Luckily, my colleague Ahmon has a lot of experience with NFS. His expertise and ample use of tcpdump finally provided the final puzzle piece: NFS protocol 3 on Linux has a feature called “weak cache consistency”: information can be supplied by servers after most NFS calls (e.g., WRITE) and has the server’s take on file attributes (such as mtime). So if the time on the server is just a tiny bit ahead of the client, the server will report the file that the client just wrote is from the client’s future.
When one apparently time-traveling file appears in the source tree,
traverse method will consider the system to not have been
loaded, and will reload the .fasl files starting at the time-traveling
file. Anything after that file in the build order could (and did!)
potentially mess up the lisp image. In the best case, it would just
slow down the build a lot by re-loading a ton of .fasl files. Argh.
Fixing this Mess (aka, the Workaround)
Since ASDF consults a registry of times that a file was loaded, we decided it would be easiest to alter the method that records this timestamp: Instead of the current time, it should record whichever is later: the current time or the timestamp of the file that it loaded.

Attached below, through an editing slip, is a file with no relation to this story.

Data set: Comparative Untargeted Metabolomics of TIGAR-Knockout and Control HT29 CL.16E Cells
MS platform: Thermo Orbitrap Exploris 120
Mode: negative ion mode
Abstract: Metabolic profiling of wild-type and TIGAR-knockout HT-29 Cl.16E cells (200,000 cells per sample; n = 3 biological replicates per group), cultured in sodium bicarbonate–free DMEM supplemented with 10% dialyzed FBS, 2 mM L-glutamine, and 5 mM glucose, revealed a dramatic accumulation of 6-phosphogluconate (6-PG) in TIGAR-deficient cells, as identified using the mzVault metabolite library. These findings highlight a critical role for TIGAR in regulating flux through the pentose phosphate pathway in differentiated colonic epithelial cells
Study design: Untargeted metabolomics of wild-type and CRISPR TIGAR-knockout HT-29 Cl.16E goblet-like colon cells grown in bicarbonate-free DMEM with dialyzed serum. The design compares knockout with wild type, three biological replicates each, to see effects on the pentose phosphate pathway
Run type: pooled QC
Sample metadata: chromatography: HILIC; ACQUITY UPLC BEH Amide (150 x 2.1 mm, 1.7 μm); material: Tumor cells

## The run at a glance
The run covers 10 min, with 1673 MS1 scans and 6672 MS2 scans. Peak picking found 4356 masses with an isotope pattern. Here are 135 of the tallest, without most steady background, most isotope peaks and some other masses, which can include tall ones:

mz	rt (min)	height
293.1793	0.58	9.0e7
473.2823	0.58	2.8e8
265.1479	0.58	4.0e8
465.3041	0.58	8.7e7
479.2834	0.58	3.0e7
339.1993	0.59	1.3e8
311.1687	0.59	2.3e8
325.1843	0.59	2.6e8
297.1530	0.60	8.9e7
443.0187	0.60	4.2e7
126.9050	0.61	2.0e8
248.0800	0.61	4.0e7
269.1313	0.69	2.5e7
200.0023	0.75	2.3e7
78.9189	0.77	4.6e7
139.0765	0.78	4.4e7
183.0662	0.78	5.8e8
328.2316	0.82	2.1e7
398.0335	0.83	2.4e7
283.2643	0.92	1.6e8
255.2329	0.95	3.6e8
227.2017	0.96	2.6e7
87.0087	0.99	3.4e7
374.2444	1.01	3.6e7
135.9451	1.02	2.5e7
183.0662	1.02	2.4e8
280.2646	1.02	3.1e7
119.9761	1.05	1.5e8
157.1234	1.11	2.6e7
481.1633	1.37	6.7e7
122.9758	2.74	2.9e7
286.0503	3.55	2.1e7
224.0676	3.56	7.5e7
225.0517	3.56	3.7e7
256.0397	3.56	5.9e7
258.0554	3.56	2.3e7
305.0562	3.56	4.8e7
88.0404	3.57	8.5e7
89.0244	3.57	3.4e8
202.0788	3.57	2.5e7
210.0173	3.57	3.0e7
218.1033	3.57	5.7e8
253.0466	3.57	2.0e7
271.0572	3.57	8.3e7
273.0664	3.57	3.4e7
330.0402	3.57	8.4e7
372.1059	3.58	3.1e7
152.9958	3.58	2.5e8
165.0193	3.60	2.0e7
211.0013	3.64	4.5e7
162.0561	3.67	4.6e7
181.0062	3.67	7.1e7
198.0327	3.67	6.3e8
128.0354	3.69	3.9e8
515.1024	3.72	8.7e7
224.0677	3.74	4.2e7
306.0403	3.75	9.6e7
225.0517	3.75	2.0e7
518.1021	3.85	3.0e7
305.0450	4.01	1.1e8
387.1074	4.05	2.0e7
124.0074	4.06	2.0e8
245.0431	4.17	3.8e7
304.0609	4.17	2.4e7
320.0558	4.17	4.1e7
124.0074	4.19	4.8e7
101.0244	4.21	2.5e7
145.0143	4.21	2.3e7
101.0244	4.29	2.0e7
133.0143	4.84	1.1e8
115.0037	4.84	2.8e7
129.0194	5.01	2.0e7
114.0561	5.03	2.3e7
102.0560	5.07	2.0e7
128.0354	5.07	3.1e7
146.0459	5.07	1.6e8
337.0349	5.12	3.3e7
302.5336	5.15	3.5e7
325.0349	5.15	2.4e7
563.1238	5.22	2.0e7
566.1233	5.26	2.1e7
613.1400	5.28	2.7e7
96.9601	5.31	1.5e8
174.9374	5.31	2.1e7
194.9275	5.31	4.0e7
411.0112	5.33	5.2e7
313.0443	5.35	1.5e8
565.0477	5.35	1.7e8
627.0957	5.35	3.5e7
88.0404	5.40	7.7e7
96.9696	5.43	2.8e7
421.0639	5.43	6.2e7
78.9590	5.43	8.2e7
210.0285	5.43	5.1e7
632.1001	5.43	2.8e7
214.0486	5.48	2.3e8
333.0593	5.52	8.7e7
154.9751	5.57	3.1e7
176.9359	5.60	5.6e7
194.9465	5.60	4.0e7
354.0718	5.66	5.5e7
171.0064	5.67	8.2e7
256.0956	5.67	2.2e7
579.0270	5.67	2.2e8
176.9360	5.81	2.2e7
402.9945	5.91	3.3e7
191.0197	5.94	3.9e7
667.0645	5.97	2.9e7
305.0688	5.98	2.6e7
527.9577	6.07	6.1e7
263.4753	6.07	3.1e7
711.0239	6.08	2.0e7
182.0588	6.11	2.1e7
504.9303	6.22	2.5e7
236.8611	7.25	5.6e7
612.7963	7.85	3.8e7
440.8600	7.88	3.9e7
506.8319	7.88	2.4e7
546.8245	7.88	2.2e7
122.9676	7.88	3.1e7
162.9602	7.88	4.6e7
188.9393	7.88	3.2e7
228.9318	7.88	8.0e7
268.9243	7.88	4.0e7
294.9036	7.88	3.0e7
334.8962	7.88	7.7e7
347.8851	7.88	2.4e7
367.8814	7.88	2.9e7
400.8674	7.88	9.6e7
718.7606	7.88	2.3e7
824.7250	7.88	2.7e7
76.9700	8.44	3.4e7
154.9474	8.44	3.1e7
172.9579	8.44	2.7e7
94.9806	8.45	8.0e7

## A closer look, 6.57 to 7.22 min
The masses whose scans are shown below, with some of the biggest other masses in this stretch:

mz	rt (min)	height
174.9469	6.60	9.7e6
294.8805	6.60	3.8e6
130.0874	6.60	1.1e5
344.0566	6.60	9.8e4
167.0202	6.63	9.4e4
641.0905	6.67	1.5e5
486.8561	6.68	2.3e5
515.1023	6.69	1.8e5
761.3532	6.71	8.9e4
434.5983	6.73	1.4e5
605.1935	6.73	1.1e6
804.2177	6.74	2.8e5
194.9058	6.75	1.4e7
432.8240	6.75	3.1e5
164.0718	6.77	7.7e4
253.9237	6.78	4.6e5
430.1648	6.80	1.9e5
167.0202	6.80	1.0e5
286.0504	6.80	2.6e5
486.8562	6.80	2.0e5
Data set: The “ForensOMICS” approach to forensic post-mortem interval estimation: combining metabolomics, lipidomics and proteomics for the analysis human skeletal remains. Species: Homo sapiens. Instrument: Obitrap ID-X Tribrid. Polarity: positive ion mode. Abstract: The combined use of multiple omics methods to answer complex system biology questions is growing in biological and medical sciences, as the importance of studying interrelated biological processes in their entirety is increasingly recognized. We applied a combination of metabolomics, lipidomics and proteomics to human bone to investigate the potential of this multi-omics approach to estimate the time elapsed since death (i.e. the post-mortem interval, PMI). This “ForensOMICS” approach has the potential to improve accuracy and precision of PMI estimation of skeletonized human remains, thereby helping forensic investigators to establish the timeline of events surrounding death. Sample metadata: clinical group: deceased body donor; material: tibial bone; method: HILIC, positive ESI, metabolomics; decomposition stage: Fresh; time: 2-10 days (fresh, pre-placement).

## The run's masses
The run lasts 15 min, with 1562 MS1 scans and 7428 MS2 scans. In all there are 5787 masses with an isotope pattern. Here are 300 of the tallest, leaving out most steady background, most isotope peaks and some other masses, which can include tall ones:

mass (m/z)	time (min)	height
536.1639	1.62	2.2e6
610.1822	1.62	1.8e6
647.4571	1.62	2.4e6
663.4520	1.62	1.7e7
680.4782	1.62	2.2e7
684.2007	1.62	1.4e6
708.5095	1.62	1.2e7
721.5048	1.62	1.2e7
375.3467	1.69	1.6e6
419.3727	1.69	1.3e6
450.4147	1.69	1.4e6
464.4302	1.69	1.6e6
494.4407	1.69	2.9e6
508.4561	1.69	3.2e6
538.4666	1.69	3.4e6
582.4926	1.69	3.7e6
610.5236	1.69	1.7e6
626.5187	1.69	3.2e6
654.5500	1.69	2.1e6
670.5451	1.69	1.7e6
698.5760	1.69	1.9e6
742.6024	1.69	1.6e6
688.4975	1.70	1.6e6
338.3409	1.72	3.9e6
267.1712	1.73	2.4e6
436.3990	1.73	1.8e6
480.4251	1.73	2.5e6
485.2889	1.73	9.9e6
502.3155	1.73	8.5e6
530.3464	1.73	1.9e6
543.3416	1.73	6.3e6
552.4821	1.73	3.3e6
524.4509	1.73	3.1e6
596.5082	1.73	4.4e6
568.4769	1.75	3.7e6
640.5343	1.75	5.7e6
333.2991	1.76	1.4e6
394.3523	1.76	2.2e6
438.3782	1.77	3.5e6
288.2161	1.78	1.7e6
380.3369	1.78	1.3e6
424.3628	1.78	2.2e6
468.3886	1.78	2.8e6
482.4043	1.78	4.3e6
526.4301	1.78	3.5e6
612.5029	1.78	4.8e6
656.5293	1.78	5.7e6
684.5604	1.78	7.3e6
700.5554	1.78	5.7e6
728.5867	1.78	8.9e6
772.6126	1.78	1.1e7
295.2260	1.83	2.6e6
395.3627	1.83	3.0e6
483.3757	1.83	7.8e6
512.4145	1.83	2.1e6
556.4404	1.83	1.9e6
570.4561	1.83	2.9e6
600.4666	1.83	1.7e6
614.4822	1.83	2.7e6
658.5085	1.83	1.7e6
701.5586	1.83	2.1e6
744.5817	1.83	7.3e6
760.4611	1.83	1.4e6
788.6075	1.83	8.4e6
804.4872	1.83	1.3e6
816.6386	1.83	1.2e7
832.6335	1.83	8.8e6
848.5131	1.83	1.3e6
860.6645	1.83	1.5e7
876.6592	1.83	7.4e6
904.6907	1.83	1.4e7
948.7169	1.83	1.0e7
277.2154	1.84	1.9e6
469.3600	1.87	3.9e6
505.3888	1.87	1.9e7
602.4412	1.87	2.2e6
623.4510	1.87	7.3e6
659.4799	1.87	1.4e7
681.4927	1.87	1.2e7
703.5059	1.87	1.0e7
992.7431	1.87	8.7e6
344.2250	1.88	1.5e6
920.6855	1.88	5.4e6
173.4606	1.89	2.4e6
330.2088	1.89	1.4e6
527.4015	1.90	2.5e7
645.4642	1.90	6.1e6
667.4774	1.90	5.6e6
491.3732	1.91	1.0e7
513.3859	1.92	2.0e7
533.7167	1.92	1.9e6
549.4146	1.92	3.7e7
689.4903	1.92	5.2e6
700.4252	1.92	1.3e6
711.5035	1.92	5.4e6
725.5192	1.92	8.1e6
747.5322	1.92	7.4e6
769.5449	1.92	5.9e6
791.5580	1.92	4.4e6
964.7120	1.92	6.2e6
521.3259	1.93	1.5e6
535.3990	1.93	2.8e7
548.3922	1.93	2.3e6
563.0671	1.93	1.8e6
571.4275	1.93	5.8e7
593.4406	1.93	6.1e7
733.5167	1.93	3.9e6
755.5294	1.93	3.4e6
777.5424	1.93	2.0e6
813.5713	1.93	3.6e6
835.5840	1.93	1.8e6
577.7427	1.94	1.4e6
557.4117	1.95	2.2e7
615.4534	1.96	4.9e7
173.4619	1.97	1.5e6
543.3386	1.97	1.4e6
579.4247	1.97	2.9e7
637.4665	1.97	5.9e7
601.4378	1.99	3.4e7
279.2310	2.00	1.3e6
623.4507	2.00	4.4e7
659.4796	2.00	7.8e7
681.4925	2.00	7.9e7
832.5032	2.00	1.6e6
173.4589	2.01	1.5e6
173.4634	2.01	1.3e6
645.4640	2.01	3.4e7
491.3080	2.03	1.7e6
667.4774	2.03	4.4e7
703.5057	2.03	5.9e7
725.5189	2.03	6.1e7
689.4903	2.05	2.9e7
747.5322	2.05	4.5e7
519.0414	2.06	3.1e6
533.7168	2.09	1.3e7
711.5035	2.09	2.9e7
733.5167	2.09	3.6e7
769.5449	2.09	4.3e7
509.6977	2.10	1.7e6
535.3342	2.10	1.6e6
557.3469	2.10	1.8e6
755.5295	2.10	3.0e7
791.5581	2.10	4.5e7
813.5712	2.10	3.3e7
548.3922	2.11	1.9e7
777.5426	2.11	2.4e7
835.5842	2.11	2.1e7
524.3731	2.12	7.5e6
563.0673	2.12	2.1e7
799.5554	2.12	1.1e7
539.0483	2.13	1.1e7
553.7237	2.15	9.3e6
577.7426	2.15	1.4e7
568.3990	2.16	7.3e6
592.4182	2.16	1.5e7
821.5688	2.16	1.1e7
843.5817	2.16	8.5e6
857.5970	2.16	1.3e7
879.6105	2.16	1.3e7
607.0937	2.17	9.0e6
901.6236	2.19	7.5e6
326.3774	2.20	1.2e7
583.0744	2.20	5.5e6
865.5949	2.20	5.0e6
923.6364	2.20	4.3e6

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And that’s it - with this method in place, asdf can now accurately build our system repeatedly, on NFS, even if wtf.c triggers.
That was a pretty fun afternoon spent debugging our build process. As a result, we got a working build, and a few shiny new ideas in our heads:
One, a program should never rely on the system time and some file’s creation time being comparable. This just doesn’t work anymore in a distributed system, especially if you’re using full seconds to represent time.
Two, ASDF is pretty flexible (almost to the point of being too flexible). To diagnose ASDF’s internal state, all we had to do was trace some functions it defines, and we managed to put this workaround in without having to deeply modify any of its sources: All it takes is an additional :after method. Sweet.
And three, the Allegro CL fasl loader is very fast (at least it feels so to me, coming from SBCL): In that tiny window (less than 0.07 seconds of real time) it would load a pretty substantial .fasl file and asdf would register it as loaded. That’s pretty impressive! (-: